Centripital Spring Chair
Thomas E. Warren’s “Centripetal Spring” chair is the forerunner of Don Chadwick and Bill Stumpf’s Aeron chair, designed nearly 150 years later. Both are made principally of metal, raised on casters for mobility, rotate on a central column, and allow for adjustment of the angle of the seat. The very different look of the chairs suggests the ways that consumer attitudes toward industrial invention and modernity have evolved over the centuries. Although Warren’s chair bears a patent mark (on the bottom of the seat), he felt the need to mitigate the newness of his invention by concealing its ingenious metal spring system beneath a dense, soft curtain of luxurious passementerie (elaborate trim). Similarly, he disguised his progressive use of cast iron for the frame by rendering it in the backward-looking Rococo Revival style and gilding it. In contrast, the makers of the Aeron chair reveal its mechanical elements, celebrate its recycled man-made materials, and use a monochromatic black to underline the seriousness of the design, all without fear of losing customers.
Cast iron, wood, modern upholstery, modern trim, original fringe
34 1/4 x 23 1/2 x 28 1/4 in. (87 x 59.7 x 71.8 cm) (show scale)
On bottom: Stenciled in black " THOS.E. WARREN'S/ PATENT/ American[?] C[?] Tryoy, N.Y."
Designated Purchase Fund
Cast iron swivel/tilting arm chair, concave back with gilded edge and on outer back rococo hand painted decoration consisting of rocaille decoration of gold against black, fades to lighter central portion with exotic bird in flight, proper left three gold fish in bowl and proper right floral bouquet. Circular wooden seat frame painted black, elaborate open work floral gilt cast iron arm rest supports narrow padded and upholstered arm rest. Sprung seat, back, seat, and arm pads covered in modern machine woven gold and brown dense floral design,original elaborate long netted and tassel fringe ending in large pom poms attached to seat rail. Base comprised of eight large 'C' shaped flattened metal scrolls that converge towards central swivel mechanism, the whole raised on four cast iron open work scrolling horizontal supports, in turn raised on metal casters.
Condition: very good
This item is not on view
Thomas E. Warren (American, born 1808). Centripital Spring Chair, ca. 1849-1858. Cast iron, wood, modern upholstery, modern trim, original fringe, 34 1/4 x 23 1/2 x 28 1/4 in. (87 x 59.7 x 71.8 cm). Brooklyn Museum, Designated Purchase Fund, 2009.27. Creative Commons-BY (Photo: Brooklyn Museum, 2009.27_threequarter_PS6.jpg)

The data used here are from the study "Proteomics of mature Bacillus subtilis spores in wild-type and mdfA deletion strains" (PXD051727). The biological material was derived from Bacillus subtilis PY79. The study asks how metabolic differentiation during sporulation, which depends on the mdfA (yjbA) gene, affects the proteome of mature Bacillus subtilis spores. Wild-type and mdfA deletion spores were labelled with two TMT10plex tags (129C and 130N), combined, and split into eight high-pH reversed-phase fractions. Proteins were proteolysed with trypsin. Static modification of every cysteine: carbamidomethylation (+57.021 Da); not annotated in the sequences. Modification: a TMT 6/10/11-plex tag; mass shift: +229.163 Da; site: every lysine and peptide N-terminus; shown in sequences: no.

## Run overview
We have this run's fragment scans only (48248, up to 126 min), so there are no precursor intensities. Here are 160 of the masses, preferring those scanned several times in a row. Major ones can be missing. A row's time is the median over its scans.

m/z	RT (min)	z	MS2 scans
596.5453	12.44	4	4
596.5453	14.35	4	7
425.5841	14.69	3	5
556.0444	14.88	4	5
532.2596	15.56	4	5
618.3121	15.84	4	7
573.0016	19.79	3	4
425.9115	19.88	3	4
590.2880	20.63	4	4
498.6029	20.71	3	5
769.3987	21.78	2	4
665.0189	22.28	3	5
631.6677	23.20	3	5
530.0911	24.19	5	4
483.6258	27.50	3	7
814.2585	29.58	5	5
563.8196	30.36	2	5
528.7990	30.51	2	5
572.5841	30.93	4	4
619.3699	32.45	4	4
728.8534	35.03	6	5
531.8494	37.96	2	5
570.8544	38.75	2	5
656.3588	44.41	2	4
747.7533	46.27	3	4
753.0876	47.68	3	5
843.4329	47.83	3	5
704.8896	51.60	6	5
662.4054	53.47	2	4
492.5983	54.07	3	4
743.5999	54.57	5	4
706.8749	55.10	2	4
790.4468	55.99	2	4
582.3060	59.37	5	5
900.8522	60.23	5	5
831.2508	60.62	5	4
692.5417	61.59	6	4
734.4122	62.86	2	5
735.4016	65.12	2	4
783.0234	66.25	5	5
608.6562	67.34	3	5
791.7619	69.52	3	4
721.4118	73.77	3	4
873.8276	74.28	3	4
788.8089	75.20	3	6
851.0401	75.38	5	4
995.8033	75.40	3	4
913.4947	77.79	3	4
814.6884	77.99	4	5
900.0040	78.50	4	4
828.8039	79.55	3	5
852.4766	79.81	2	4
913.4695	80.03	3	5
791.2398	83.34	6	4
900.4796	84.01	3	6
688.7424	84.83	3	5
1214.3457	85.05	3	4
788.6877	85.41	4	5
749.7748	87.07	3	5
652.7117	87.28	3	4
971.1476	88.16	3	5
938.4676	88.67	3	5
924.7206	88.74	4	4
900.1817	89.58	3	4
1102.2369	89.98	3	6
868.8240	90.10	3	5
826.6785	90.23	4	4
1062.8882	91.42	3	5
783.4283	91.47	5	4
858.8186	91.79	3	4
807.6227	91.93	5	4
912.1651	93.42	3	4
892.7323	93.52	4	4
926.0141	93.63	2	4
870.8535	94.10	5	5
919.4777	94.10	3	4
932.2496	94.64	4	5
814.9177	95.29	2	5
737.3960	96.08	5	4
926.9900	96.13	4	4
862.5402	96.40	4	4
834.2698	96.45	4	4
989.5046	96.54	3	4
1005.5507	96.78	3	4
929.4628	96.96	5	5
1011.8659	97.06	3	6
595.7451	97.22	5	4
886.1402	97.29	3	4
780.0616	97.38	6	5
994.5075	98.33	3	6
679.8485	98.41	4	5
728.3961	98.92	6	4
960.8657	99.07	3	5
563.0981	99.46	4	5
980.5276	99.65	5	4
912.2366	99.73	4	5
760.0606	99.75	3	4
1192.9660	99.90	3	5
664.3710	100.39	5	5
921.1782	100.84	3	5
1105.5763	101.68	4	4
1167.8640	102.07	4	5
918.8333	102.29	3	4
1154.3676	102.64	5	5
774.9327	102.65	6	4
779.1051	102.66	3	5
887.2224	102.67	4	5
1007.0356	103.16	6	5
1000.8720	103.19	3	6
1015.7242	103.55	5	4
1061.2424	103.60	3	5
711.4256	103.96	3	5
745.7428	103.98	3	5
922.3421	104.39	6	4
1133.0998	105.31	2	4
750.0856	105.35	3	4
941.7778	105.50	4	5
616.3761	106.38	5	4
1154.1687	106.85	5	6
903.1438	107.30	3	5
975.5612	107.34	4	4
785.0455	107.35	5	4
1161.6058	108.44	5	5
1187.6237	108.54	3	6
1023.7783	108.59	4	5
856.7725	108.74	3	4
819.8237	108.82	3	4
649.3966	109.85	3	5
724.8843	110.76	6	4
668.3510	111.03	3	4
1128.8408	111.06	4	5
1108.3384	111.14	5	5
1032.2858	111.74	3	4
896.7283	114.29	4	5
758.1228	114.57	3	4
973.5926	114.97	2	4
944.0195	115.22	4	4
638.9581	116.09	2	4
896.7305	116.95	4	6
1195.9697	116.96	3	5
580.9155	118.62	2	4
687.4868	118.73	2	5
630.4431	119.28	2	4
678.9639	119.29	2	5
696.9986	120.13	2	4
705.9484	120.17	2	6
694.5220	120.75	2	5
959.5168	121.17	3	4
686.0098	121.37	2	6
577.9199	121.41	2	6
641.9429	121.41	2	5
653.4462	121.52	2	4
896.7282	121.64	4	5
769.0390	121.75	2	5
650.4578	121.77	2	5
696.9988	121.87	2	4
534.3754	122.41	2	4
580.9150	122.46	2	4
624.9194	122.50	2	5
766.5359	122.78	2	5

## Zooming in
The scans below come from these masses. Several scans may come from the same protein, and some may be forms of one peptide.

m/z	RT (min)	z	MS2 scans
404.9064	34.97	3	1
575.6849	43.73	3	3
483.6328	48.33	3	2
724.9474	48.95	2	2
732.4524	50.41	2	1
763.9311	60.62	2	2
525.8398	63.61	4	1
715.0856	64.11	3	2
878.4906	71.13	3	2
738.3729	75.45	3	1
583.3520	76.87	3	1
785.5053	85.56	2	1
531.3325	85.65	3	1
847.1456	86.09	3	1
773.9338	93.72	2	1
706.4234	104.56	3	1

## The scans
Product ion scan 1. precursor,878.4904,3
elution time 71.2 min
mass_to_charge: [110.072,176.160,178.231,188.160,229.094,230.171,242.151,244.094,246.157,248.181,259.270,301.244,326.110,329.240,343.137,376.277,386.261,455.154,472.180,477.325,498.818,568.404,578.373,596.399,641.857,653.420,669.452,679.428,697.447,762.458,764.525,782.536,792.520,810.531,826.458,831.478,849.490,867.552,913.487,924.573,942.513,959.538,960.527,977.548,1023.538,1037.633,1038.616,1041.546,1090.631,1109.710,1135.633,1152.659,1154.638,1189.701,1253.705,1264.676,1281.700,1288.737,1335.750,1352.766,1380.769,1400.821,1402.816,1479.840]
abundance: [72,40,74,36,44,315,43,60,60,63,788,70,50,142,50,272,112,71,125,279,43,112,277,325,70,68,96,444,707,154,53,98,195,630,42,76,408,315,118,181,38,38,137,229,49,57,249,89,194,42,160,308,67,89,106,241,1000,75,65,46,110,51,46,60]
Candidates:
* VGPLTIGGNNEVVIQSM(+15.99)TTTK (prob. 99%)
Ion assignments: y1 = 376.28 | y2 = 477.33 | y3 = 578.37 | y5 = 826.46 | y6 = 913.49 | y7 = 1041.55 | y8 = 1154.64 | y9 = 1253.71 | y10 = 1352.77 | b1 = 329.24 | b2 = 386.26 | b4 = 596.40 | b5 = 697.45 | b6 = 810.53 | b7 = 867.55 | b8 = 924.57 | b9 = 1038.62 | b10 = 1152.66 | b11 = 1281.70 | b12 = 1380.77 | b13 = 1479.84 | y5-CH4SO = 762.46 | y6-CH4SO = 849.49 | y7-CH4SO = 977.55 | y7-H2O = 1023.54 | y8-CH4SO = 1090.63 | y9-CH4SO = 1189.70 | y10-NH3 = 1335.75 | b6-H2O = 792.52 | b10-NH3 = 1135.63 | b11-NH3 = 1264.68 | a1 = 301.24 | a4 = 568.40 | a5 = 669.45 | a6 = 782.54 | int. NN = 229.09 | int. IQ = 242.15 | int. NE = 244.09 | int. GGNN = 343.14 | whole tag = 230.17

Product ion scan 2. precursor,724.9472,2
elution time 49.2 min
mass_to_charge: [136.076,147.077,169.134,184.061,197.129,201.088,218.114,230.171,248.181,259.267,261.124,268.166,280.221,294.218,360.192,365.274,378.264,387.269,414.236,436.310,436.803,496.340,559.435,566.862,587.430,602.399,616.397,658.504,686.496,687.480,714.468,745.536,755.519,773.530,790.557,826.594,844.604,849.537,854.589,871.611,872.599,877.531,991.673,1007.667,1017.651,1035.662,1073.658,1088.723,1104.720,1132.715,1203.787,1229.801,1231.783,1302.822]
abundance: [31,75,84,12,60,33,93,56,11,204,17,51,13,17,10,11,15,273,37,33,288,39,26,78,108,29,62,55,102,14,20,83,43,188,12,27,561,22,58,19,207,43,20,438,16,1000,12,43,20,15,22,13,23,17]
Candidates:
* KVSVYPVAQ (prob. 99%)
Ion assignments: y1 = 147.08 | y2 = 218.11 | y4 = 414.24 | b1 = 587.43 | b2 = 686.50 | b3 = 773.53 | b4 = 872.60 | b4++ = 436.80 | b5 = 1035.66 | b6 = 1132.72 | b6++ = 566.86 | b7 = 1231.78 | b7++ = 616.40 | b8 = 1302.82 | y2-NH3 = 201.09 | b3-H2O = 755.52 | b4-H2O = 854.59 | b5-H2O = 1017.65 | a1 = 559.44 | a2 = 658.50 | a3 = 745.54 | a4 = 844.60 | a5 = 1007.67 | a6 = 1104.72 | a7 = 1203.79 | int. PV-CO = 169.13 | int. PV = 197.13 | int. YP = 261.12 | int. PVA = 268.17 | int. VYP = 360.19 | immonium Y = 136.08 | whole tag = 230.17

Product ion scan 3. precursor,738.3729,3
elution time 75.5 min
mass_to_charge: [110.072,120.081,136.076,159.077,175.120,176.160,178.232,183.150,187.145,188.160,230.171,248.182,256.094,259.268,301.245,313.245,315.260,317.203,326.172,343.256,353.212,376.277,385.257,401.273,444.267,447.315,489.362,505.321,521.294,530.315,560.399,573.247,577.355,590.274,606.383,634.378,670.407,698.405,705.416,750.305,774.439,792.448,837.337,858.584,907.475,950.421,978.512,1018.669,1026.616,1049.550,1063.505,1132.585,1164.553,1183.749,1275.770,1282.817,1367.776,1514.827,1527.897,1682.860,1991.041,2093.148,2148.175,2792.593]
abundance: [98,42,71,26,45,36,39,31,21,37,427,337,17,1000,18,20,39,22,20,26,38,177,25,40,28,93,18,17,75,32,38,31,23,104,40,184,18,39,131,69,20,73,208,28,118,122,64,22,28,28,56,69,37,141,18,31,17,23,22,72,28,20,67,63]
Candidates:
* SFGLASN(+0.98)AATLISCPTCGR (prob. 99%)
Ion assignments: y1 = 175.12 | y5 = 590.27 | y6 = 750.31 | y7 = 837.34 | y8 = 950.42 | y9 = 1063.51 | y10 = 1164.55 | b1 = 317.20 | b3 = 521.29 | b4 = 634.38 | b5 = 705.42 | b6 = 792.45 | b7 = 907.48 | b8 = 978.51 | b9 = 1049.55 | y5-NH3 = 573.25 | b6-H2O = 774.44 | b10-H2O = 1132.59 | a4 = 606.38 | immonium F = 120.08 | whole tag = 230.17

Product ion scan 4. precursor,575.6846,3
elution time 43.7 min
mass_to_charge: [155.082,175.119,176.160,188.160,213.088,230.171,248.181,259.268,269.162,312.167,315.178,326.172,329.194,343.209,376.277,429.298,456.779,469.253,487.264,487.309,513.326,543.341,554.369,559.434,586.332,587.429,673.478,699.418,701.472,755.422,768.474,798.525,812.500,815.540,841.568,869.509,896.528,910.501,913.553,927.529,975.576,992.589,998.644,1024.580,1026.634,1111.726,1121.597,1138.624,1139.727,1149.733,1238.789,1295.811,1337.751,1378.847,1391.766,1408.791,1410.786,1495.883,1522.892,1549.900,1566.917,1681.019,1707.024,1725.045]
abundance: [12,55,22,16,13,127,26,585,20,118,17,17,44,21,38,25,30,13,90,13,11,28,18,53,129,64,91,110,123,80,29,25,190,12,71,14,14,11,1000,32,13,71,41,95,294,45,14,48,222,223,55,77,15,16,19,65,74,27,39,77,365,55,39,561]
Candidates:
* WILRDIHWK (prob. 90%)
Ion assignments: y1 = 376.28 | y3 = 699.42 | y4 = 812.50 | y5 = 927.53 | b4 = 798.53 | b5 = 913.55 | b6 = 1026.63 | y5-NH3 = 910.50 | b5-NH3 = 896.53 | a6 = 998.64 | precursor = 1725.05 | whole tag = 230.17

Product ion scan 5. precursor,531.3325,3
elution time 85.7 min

overall, 2009.27_threequarter_PS6.jpg. Brooklyn Museum photograph, 2011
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What does the the spring allow the chair to do?
The spring mechanism was designed for comfort. The patented springs were originally designed to absorb the shock of high-speed movement to railway car seats. Here the mechanism has been applied to a domestic object. The chair also rotates 360 degrees, tilts in all directions and has little caster wheels -- the entire thing is made for movement!
Why is this in the museum?
The Aeron chair is part of this exhibit because it is considered a masterpiece of ergonomic design - objects designed especially for the human body!It is displayed next to the Centripetal Spring Chair to illustrate the evolution of the office chair over time. Both chairs were innovative in their day!The Centripetal Spring Chair used seat suspension springs that were originally developed for train seats. The designer was nervous that the spring would look too industrial for a private home, so it was concealed with elaborate fringes.
What's the age difference in these two chairs?
The Aeron chair was designed in 1994 and the Centripetal Spring chair was created around 1850, so almost 150 years.
Though the Aeron chair is common in many offices today, its ergonomic, multi-adjustable design was revolutionary when it was first produced!
Agree - I sold many of the Aeron’s - thanks.
Why were they so small?
I've never seen that chair as particularly small. but the design could be seen as a bit dainty or fragile. The chair was made in the Rococo Revival style, which developed in the mid-18th century and emphasized curvilinear silhouettes and realistic depictions of nature.